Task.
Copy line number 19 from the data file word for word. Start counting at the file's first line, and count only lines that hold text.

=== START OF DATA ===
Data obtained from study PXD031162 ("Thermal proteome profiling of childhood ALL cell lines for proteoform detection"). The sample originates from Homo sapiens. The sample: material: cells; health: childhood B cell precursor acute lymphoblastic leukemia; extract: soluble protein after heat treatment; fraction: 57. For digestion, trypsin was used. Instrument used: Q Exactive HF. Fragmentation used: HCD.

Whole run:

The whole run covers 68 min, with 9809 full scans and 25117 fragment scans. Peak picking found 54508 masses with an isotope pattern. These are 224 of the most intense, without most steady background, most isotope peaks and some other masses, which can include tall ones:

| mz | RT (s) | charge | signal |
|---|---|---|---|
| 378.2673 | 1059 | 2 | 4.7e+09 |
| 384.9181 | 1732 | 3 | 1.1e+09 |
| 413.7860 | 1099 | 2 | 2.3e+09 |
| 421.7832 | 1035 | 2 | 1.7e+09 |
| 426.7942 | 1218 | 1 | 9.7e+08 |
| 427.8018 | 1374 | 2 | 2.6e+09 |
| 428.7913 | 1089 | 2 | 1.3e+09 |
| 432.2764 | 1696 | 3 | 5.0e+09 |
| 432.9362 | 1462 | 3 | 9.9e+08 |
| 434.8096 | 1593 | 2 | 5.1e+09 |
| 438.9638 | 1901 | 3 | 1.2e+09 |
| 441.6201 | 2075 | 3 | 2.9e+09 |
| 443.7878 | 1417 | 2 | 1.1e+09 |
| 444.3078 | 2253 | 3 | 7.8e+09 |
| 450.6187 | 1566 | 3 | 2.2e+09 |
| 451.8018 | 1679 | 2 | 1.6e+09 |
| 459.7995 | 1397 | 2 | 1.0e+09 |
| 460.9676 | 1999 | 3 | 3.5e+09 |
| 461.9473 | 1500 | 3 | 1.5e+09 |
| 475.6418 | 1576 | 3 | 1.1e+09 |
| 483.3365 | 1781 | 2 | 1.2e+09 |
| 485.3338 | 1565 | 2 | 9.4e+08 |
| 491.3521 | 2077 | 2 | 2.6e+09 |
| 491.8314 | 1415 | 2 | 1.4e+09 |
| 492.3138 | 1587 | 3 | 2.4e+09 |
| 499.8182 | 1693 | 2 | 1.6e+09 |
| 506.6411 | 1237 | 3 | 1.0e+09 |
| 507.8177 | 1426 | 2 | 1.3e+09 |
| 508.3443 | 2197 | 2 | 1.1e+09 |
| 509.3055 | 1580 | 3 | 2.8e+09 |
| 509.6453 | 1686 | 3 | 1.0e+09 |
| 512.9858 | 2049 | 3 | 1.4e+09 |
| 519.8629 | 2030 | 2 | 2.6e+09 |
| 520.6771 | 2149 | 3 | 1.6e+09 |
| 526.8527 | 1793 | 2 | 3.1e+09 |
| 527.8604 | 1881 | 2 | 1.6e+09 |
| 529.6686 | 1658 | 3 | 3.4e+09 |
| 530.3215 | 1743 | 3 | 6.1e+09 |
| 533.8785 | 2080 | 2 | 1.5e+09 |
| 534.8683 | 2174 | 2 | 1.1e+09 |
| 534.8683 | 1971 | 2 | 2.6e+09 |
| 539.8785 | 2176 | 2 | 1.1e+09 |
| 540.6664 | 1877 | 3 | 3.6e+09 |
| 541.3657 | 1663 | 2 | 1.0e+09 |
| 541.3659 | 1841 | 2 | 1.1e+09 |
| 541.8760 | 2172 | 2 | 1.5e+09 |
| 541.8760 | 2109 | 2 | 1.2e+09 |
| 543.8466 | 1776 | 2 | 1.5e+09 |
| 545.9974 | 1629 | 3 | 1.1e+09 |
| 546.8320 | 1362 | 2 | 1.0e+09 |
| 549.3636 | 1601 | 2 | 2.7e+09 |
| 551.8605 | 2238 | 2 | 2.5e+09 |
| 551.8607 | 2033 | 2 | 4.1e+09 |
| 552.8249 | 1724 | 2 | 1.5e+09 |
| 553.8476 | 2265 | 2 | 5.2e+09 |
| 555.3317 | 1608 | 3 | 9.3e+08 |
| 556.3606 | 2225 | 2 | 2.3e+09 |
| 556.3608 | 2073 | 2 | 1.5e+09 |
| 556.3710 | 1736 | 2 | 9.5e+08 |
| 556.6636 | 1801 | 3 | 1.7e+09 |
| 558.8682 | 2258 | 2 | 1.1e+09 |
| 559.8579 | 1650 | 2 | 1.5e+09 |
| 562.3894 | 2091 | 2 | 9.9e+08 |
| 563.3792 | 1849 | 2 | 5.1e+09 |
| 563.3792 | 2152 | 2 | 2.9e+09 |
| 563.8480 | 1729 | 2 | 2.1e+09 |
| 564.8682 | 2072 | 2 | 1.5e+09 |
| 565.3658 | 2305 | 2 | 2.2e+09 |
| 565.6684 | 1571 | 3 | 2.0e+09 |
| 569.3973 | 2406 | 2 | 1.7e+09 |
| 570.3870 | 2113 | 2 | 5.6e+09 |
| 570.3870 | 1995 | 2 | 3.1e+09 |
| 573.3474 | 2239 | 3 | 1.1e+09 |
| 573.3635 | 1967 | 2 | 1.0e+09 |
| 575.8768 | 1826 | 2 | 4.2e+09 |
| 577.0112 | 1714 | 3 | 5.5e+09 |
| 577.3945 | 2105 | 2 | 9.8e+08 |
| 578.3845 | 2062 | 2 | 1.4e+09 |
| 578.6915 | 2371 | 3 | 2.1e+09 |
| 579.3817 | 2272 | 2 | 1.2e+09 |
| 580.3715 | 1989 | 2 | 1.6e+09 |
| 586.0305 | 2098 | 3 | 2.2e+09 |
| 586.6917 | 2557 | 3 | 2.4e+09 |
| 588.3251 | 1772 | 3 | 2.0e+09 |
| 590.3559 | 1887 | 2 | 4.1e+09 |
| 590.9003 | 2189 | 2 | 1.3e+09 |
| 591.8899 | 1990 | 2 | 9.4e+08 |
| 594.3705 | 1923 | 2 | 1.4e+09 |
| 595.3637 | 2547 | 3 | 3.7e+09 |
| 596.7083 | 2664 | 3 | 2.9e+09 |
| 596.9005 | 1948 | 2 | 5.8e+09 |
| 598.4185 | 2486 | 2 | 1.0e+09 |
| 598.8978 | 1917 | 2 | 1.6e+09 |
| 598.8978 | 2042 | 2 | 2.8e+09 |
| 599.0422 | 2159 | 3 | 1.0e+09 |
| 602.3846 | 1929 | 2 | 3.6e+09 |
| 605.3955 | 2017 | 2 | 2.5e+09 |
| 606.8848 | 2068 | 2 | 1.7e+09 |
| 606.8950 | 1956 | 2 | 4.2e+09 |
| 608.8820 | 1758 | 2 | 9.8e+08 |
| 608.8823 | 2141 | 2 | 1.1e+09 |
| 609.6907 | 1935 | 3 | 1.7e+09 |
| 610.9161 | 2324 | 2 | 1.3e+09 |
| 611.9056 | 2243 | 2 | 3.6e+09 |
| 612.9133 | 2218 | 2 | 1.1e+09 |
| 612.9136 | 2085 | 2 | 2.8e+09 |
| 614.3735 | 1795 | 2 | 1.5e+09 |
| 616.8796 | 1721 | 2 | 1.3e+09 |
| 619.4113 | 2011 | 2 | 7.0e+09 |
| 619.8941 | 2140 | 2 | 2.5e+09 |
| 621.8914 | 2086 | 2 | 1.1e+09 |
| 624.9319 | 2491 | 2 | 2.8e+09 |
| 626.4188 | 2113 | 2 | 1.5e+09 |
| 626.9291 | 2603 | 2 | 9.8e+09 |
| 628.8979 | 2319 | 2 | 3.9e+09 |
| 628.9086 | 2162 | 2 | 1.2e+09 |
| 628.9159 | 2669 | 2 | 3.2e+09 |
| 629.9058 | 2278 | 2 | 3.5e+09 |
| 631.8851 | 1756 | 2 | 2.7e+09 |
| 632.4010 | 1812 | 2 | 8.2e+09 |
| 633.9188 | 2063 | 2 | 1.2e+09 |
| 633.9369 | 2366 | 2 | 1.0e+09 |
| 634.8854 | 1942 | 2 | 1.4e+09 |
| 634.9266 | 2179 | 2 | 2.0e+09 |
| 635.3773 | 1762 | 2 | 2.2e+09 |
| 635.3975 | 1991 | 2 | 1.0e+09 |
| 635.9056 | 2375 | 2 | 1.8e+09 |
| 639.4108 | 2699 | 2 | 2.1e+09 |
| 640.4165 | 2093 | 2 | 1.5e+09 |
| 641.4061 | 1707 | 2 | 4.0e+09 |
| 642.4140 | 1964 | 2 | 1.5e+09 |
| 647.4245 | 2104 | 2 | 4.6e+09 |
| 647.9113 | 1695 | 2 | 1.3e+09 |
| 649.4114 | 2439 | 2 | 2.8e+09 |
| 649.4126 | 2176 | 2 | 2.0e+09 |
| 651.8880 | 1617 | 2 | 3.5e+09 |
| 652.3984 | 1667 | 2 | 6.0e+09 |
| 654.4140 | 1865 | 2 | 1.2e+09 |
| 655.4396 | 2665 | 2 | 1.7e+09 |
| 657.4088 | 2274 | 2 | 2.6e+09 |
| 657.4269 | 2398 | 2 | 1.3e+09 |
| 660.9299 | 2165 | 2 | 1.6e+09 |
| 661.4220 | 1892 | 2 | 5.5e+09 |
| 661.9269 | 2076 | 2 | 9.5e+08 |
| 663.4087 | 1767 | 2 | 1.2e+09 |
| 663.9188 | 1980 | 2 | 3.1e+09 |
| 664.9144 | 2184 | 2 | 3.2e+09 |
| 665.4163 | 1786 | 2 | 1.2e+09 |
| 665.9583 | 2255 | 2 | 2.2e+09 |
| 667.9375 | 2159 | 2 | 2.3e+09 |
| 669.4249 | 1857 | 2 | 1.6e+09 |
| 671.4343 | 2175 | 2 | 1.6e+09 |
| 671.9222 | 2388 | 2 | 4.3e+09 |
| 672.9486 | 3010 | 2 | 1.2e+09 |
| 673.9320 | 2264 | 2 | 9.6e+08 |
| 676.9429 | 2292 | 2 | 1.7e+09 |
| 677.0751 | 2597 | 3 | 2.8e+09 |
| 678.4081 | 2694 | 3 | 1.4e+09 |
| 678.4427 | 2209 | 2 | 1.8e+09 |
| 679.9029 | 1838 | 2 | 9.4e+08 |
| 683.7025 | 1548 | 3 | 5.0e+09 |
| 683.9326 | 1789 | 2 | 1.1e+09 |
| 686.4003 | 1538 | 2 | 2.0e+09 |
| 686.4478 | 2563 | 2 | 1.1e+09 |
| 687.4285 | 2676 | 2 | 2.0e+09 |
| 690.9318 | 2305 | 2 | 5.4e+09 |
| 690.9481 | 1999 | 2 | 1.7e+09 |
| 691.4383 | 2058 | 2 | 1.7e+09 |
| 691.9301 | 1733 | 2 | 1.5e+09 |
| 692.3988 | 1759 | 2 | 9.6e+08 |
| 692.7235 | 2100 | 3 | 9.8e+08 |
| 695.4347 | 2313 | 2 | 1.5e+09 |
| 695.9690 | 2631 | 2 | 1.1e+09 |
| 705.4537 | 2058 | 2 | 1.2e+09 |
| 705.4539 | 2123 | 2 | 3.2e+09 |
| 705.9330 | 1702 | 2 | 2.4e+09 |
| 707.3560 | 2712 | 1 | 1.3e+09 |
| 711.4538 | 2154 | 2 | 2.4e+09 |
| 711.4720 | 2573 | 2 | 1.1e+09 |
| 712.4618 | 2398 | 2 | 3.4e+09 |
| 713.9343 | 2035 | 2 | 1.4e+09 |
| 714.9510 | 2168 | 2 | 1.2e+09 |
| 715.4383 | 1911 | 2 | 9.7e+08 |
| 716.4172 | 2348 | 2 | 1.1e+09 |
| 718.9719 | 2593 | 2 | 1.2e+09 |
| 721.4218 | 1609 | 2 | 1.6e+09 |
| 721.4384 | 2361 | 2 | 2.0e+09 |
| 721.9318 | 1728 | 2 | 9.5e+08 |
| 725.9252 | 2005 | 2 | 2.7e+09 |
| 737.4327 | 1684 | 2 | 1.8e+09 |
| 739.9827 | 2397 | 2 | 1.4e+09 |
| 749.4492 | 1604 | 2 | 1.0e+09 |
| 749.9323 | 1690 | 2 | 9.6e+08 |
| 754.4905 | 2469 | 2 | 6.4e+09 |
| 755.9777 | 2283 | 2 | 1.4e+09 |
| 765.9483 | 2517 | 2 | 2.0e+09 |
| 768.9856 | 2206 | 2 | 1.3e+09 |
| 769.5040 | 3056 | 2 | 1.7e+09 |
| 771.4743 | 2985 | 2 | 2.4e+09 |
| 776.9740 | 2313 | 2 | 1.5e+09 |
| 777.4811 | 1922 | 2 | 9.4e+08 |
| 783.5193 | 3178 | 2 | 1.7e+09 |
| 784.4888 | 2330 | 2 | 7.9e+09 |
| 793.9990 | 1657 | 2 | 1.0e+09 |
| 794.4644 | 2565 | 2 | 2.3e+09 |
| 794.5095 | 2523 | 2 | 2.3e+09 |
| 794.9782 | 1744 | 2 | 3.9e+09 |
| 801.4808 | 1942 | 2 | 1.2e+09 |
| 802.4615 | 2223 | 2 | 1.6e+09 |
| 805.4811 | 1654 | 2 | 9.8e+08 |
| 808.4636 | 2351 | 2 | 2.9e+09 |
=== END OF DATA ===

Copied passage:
| 444.3078 | 2253 | 3 | 7.8e+09 |